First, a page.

By Anita Roman
The Arizona Animal Welfare League operates on a bare-bones budget, and yet, it takes in every stray pet that comes their way. Each year, the League rescues 4,000 animals, with 1,000 coming from the Rural Rescue Program.
Work begins bright and early for Michael Morefield and Melanie Thomas. It's barely 6:00 a.m., and they were loading much-needed supplies into the rescue truck before they hit the road.
"I had to get extra gloves and some gowns, just to make sure that we are not passing any germs from one litter to another," said Thomas.
On this particular day, the journey takes Morefield and Thomas more than 90 miles away from their Downtown Phoenix home base, to the town of Globe. Morefield said rural rescues have little resources, and almost no federal funding.
"We do see a lot of people who work 40 hours a week jobs, businesses in their own homes, having animals in their own homes or facilities close by, so they an constantly work back and forth, and maximize every dollar they can, since they always have so little," said Morefield.
One of the rescues, Desert Humane, is owned and operated by Richard and Cheryl Brazell.
"You run the antique store, because you have to," said Cheryl. "Well, it's not a thrift store. It's been turned into the Humane Society thrift store."
Sales from the thrift store provide a modest budget, and Cheryl tries not to board more than 28 dogs at one time. They are all housed in her backyard.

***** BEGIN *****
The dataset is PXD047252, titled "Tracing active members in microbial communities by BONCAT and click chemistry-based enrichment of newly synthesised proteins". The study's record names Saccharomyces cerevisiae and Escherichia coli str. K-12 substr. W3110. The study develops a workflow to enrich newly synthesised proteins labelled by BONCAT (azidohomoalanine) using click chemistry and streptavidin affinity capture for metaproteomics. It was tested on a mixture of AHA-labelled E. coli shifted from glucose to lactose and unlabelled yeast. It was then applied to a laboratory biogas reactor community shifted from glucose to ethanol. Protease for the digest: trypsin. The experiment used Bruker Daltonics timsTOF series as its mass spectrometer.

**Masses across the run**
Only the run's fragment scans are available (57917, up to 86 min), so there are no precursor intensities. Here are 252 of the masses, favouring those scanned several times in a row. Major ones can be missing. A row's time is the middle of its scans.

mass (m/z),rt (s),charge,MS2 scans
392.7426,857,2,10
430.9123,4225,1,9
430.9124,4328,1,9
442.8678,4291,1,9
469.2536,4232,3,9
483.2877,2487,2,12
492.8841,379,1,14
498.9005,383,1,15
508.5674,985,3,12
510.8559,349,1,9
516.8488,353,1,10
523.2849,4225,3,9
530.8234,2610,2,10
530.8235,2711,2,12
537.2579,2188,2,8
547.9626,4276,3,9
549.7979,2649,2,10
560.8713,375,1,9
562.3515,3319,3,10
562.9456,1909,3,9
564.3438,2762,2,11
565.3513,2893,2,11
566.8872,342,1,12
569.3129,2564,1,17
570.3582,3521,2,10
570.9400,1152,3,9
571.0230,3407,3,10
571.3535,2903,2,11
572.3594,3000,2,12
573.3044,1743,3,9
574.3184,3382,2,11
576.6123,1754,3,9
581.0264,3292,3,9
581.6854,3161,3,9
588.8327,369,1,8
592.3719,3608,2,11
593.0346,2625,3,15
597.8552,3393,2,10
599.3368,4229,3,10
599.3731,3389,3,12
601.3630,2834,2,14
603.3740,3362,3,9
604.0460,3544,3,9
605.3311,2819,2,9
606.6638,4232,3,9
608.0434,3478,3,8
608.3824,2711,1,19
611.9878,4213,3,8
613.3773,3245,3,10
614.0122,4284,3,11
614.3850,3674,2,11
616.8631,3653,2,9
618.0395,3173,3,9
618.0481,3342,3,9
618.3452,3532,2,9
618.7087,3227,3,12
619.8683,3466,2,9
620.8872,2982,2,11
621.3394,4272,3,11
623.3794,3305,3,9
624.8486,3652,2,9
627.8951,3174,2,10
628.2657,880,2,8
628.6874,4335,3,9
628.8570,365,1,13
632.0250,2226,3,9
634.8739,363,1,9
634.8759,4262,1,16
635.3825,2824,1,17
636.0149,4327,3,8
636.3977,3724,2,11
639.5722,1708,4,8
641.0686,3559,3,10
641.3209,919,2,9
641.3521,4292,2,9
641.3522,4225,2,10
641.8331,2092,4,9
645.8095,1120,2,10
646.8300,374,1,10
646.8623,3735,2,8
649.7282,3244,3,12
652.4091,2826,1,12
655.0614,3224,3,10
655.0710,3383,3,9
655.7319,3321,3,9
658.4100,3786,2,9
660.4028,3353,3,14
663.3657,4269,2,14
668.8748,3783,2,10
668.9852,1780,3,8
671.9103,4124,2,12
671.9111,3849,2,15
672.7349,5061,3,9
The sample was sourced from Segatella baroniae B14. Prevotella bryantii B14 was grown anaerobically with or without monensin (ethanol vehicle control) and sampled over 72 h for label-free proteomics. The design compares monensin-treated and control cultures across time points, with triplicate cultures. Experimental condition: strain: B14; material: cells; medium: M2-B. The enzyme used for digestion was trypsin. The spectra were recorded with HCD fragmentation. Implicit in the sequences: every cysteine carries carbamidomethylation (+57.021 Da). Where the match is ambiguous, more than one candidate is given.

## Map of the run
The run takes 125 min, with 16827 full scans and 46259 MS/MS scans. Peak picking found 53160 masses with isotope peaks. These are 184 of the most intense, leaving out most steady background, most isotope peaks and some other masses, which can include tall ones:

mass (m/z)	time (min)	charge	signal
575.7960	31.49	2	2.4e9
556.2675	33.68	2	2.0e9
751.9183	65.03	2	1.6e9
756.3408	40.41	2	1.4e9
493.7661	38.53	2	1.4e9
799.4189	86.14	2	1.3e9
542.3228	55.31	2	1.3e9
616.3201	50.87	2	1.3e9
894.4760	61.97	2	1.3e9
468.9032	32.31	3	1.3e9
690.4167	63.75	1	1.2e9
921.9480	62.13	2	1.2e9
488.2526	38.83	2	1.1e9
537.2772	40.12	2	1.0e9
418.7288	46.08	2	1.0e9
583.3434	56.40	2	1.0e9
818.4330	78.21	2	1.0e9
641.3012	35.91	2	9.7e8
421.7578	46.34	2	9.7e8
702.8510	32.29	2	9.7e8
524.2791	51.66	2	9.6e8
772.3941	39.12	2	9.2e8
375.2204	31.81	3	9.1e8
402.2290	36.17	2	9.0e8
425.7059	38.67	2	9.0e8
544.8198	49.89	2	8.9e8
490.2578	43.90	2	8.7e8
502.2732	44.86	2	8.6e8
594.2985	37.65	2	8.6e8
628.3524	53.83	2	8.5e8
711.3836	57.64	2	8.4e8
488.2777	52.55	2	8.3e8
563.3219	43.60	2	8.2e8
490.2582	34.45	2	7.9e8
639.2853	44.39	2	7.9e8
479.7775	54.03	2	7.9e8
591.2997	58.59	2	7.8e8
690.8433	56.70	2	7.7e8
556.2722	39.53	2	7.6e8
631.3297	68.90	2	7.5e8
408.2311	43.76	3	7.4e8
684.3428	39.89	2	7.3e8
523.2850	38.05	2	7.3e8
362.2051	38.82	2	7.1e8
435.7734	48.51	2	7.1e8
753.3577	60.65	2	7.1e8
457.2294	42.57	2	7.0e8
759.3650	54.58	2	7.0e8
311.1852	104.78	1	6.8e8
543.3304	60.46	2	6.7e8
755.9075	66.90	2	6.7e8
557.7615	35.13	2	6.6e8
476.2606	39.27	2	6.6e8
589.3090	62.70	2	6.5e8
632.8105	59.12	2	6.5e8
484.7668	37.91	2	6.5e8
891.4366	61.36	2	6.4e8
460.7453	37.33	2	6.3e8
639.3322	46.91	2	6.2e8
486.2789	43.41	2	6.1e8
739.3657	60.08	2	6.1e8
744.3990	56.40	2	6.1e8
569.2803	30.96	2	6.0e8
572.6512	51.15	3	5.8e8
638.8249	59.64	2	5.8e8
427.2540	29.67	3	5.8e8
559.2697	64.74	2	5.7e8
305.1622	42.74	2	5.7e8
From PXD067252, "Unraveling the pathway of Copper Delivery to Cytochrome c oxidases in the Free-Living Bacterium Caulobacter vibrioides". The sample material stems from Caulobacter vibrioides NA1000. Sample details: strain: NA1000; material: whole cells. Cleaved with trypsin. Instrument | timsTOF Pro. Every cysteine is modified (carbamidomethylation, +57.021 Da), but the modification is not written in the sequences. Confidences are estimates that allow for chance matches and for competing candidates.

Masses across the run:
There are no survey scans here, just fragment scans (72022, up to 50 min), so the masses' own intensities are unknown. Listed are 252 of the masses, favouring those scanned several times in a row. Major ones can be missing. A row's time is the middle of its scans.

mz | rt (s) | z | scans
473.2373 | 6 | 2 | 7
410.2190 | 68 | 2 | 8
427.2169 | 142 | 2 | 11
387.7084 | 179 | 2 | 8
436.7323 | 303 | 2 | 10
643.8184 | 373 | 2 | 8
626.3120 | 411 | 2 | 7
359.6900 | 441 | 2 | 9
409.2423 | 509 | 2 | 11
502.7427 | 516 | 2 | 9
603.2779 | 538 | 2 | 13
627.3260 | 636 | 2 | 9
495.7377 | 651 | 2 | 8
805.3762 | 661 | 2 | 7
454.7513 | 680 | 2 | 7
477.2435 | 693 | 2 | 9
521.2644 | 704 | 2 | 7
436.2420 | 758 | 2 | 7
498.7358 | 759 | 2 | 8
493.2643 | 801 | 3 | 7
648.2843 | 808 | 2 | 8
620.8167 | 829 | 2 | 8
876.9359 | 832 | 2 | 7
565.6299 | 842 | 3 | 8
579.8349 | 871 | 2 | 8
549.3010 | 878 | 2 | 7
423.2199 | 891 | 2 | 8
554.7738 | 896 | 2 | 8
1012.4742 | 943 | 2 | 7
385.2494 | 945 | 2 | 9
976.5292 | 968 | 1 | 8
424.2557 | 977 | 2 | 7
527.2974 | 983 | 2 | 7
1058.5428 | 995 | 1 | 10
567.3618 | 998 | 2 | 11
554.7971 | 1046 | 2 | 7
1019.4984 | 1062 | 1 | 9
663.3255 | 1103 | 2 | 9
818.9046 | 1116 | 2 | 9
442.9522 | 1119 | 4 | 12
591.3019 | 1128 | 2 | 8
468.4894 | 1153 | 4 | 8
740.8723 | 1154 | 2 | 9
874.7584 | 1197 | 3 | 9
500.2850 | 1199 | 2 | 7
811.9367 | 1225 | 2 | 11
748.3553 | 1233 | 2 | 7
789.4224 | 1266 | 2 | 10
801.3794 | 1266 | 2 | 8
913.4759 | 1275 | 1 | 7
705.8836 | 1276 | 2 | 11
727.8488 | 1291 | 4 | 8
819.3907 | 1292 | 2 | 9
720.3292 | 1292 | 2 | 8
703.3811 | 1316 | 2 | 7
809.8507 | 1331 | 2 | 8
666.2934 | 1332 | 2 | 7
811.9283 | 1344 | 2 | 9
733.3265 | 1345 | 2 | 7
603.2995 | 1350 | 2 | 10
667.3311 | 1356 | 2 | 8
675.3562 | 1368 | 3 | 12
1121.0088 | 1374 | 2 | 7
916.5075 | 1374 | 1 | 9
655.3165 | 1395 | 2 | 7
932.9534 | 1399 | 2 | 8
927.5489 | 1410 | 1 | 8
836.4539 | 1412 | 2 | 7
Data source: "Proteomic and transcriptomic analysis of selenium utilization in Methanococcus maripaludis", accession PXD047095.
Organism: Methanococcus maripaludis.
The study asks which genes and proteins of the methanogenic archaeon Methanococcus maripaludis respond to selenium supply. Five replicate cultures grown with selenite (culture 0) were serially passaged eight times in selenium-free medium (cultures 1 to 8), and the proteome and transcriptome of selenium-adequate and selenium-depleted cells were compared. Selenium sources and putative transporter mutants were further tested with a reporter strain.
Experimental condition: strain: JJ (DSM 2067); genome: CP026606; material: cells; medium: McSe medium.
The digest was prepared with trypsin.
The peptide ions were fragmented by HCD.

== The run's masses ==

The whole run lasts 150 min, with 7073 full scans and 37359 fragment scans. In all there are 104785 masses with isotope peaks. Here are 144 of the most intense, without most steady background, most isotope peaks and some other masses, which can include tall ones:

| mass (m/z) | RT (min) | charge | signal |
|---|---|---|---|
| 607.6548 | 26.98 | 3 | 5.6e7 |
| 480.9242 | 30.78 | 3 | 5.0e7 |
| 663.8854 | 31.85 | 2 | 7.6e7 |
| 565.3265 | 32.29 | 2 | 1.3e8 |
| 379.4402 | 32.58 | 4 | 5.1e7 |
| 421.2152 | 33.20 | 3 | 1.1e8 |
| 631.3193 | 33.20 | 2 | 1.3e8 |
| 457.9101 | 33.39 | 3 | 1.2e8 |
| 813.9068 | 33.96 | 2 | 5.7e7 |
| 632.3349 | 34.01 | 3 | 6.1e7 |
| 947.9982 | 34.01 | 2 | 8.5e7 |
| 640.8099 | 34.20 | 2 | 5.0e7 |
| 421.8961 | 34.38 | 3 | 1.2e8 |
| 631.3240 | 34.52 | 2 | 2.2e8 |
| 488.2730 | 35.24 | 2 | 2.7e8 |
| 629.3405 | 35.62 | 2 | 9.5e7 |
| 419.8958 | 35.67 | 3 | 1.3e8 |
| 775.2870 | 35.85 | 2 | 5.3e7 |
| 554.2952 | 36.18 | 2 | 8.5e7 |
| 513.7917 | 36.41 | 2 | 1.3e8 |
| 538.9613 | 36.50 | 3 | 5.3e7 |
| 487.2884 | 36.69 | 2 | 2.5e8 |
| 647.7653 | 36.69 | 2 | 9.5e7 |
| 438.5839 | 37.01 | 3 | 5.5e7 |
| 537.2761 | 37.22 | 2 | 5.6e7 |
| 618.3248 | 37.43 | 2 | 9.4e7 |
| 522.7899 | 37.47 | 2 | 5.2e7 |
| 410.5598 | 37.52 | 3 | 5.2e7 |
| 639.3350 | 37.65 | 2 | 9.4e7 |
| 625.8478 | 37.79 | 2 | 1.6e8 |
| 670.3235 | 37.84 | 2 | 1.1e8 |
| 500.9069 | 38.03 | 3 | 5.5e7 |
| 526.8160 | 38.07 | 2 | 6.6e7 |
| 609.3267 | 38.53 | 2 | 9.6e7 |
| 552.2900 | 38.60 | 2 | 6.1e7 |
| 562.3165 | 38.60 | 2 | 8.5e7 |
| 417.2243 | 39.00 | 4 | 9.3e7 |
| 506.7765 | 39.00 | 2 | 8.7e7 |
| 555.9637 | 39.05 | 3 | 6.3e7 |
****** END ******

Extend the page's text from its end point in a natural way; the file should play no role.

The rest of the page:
There are, however, always exceptions.
"They had a Spay and Neuter Clinic out there this last week, and some people surrendered them," said Cheryl. Desert Humane wound up taking in 18 puppies from the San Carlos Tribal Community, and managed to adopt out three of them. Thanks to the Rural Rescue Program, the AAWL is taking in the rest.
Morefield said in the past few months, trips to rural places have become more frequent, and the team has grown, with three part time employees being promoted to full-time.
"We split it between the intake team, so we are not doing the same drive every single week," said Thomas. She has logged over a thousand miles, and said her schedule really depends on the needs of the rescue.
The crews have gone to great lengths for a rescue, with stops including Wilcox, the Counties of Yuma, Cochise, Gila, and Yavapai, as well as the Navajo and the San Carlos reservations.
Back in Globe, the litters being picked up by Morefield and Thomas were deemed healthy enough to make the trip to Phoenix, and were loaded into Kennels. Also making the trip are kittens, a cat, a nine-year-old Border Collie and a blind puppy.
Once the animals are brought to the AAWL, they are immediately taken into intake. They were examined, treated for any diseases, spayed, neutered, and eventually put up for adoption.
"It helps the animals out there, the animals locally, it's wonderful," said Cheryl.
The Rural Rescue Program is in need for donations, as it is operated through the community outreach budget, which has not increased since the program began.